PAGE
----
Thirty-four states debated medical malpractice reform this year, and states Arkansas, Idaho, Montana, Nevada, New Hampshire, Ohio, Texas, Utah and West Virginia -- enacted laws, according to the National Conference of State Legislatures.
The issue is still being considered in special sessions in some statehouses and lawmakers and policy analysts expect it to be back next year.
"It's an incredibly contentious issue and that is largely the reason why it's so difficult to come to a compromise and get something passed in the legislature," said Trudi Matthews, chief health policy analyst for The Council of State Governments (CSG).
Intense lobbying from doctors, lawyers and insurance companies has generated a torrent of headlines and a sense of urgency for lawmakers to act, analysts said.
In several states doctor discontent with soaring insurance premiums has threatened patients' access to certain types of health care.
"Doctors were bailing out, trauma centers were closing, OB-GYNs stopped accepting new patients in certain parts of the country and women couldn't find a doctor to deliver their babies ... and (legislators) were charged with preventing that end result," said Emily Cornell, a policy analyst at the National Governors Association, Center for Best Practices.
The most common and controversial medical malpractice reform measures would cap jury awards for non-economic damages, better known as "pain and suffering."
Proponents of such caps doctors groups and insurance companies blame excessive jury awards for soaring malpractice insurance premiums. They say limiting the amount of money insurance companies could potentially pay out for negligent doctors would decrease risk and lower premiums.
A cap enacted almost 30 years ago in California is often credited for stabilizing the insurance market in that state and serves as a model for current proposals.
Trial lawyers and other opponents of caps say high premiums are due to poor investment practices by insurance companies. They say caps undermine the victims' ability to gain fair compensation for injuries due to medical error and question whether caps will solve the problem.
Washington state Rep. Patricia Lantz (D) opposes capping non-economic damages. She sponsored a package of five different medical malpractice bills that passed the Washington State House of Representatives, but the GOP-controlled state Senate blocked her legislation.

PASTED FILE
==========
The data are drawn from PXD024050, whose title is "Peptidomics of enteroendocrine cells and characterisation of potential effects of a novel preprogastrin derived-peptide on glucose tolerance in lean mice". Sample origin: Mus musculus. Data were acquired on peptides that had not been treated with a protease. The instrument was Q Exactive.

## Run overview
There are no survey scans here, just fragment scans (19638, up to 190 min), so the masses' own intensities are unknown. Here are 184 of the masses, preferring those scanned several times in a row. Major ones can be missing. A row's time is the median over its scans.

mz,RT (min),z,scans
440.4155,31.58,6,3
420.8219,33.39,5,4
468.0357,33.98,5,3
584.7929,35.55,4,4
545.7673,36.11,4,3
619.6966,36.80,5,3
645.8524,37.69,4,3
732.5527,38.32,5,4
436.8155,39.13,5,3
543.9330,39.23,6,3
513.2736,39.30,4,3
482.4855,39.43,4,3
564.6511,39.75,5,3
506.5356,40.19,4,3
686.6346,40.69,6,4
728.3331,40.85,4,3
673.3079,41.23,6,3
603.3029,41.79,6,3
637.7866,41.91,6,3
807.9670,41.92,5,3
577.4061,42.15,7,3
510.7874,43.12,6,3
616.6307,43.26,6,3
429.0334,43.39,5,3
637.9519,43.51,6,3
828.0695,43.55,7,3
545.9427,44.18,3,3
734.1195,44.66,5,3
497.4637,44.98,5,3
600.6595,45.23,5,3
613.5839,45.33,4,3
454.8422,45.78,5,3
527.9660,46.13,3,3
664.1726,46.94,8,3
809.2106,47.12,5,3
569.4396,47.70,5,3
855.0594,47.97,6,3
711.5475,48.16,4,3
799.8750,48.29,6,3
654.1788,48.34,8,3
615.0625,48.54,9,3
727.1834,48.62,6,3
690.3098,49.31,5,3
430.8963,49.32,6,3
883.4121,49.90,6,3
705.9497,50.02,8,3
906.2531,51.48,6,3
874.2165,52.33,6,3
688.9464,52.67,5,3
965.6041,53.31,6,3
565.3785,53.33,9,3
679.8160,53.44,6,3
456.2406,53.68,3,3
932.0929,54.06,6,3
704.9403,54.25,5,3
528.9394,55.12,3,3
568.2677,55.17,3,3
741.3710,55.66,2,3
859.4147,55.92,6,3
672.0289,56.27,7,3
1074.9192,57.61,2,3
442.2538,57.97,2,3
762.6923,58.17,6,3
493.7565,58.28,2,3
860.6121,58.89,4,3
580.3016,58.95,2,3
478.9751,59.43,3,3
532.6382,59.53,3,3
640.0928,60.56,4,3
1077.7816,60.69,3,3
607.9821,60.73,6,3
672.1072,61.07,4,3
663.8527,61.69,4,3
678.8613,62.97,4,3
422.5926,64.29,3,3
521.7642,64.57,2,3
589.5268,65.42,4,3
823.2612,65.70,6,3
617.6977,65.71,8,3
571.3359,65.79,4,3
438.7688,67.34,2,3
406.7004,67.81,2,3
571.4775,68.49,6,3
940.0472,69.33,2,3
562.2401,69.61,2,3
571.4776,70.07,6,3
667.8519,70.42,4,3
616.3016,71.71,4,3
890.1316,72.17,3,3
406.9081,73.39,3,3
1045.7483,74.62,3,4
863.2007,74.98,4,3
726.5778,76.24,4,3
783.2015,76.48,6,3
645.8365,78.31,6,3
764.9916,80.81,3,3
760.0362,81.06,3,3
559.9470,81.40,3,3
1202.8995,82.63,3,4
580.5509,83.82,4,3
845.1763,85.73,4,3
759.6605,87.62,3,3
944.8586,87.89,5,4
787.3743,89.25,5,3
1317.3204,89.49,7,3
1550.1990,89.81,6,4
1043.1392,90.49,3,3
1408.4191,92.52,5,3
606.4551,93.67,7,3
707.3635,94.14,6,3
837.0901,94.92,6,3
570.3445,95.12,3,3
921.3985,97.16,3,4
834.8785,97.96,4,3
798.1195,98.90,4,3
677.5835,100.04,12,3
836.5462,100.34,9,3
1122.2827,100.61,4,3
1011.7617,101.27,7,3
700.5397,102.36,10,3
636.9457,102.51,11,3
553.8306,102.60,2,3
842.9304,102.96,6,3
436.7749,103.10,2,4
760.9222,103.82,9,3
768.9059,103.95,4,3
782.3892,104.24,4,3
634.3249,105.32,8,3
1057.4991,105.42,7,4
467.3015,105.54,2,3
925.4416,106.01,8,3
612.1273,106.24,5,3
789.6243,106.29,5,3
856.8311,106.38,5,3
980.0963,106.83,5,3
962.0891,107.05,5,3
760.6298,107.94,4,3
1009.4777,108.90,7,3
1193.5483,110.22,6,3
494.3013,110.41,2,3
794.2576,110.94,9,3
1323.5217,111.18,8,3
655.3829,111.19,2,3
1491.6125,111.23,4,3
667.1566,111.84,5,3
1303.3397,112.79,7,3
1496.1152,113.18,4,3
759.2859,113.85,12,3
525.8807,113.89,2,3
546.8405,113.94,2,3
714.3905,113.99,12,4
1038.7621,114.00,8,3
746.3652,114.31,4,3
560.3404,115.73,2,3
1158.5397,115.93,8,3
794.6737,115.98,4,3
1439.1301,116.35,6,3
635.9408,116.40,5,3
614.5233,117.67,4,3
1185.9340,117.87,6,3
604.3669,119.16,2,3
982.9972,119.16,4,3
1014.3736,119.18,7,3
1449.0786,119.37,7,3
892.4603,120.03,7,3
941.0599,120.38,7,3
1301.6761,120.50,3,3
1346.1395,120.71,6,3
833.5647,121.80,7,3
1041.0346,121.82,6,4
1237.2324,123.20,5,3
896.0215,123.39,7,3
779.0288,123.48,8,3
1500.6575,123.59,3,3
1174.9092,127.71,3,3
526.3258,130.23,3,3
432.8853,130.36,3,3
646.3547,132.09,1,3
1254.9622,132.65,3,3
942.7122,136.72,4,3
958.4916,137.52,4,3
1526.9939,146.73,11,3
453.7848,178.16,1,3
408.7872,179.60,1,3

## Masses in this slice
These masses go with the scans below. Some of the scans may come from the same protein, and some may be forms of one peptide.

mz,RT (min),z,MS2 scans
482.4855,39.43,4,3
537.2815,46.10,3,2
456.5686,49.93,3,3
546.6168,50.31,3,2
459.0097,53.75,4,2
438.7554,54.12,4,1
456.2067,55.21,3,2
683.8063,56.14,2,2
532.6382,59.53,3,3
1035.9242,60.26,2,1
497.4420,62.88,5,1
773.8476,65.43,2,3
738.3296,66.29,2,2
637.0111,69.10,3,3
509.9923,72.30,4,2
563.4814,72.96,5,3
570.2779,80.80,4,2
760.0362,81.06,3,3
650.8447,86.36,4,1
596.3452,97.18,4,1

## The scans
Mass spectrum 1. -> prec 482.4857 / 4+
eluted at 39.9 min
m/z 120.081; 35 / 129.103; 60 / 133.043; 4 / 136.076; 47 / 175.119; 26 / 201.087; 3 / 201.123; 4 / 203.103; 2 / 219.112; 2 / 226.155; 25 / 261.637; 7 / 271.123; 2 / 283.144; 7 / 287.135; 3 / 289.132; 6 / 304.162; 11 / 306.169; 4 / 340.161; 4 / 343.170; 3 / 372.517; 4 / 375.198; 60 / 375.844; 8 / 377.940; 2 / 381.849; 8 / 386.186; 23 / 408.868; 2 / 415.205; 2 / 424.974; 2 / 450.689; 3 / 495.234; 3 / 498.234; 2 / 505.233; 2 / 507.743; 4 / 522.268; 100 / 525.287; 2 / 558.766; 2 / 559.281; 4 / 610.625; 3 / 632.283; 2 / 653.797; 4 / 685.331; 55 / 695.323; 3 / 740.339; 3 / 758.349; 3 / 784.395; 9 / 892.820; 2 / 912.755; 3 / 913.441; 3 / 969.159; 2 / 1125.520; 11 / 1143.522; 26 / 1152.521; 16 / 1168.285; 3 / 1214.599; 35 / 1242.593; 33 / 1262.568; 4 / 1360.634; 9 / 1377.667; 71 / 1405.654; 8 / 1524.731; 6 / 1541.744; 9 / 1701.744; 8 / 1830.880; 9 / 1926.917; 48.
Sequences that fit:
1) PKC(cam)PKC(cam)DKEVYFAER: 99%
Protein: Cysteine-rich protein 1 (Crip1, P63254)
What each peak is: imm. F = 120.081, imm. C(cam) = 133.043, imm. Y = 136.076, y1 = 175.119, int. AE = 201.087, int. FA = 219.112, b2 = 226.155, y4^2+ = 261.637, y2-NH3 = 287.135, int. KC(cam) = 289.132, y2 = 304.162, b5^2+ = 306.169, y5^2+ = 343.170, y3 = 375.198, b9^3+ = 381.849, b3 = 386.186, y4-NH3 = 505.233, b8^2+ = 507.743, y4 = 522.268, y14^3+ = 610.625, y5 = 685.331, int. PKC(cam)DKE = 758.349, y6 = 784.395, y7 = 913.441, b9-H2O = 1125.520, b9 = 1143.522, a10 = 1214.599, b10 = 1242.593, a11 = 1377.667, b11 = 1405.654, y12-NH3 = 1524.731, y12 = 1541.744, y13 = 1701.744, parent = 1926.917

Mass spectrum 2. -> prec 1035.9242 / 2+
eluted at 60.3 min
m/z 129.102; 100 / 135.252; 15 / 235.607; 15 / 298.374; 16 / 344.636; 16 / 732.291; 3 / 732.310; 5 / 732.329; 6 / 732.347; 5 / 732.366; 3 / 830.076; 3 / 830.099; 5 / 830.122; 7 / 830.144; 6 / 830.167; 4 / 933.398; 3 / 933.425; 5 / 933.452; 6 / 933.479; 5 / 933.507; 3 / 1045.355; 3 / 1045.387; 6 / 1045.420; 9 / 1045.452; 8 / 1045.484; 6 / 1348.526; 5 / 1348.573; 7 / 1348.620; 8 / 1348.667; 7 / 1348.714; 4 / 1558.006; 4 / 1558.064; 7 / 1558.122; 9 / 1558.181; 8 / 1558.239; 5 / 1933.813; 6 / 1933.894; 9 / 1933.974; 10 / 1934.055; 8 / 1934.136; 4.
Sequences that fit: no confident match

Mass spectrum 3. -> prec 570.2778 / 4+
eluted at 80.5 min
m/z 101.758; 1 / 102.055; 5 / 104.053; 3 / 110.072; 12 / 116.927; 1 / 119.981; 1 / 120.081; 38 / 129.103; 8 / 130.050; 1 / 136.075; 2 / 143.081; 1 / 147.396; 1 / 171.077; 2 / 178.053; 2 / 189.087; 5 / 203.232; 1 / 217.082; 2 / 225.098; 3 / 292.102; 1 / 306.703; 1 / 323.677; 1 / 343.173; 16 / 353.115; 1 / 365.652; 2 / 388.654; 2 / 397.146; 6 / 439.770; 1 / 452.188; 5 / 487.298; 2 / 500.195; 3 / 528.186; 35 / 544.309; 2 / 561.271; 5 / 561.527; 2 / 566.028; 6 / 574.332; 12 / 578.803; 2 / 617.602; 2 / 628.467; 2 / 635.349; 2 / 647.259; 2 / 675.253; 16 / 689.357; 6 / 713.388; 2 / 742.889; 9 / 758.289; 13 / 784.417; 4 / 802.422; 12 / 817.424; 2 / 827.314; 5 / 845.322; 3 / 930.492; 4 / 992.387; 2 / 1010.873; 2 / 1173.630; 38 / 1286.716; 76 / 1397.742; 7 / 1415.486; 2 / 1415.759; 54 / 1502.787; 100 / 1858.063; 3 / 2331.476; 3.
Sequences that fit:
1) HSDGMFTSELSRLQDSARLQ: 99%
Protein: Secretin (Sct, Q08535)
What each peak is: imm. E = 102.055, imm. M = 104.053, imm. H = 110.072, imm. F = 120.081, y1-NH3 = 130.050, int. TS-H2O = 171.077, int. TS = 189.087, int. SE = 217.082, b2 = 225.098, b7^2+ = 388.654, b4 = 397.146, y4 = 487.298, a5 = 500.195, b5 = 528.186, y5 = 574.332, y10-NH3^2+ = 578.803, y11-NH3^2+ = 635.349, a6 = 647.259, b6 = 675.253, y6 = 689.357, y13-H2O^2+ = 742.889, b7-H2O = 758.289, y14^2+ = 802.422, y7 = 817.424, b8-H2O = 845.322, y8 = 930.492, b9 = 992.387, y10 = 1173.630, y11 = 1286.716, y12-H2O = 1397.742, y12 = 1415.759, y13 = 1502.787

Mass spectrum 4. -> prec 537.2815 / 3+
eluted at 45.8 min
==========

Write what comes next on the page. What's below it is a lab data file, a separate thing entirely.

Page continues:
Conversely, a bill that would have enacted a $300,000 cap passed the state Senate but did not receive a hearing in the House judiciary committee, which Lantz chairs.
"Why are we hanging all of our hopes on this Holy Grail that is not guaranteed to produce results? It's all because it's a political thing. And by (the Senate) saying they wanted caps or nothing, they got nothing," Lantz told Stateline.org.
Large lobbying groups, such as the American Medical Association (AMA) and the Association of Trial Lawyers of America (ATLA), made the debate over caps a top legislative priority and have put state legislators under tremendous pressure to act immediately, policy analysts said.
"(Caps) are what everybody's focused on because there are such strong interest groups surrounding this issue," said Mimi Marchev, a senior policy analyst at the National Academy of State Health Policy (NASHP), a research organization based in Portland, Maine.
Health care analysts tracking the issue said state lawmakers recognize that caps are not a quick fix and are also considering more comprehensive reforms.
"It's not you're either for caps or against caps. It's not that cut and dry. Unfortunately, the trial lawyers and physicians have said it's an either-or proposition and I think that for most people it's a gray area," the NGA's Cornell told Stateline.org.
Here's a sampling of other recent state action:
"I haven't heard anybody say the crisis is over, everything is peachy-keen, no need to worry again, everything is fine," the NGA's Cornell said. "In some states somebody's plugged the dam, but whether or not it's a permanent fix or temporary fix is hard to say."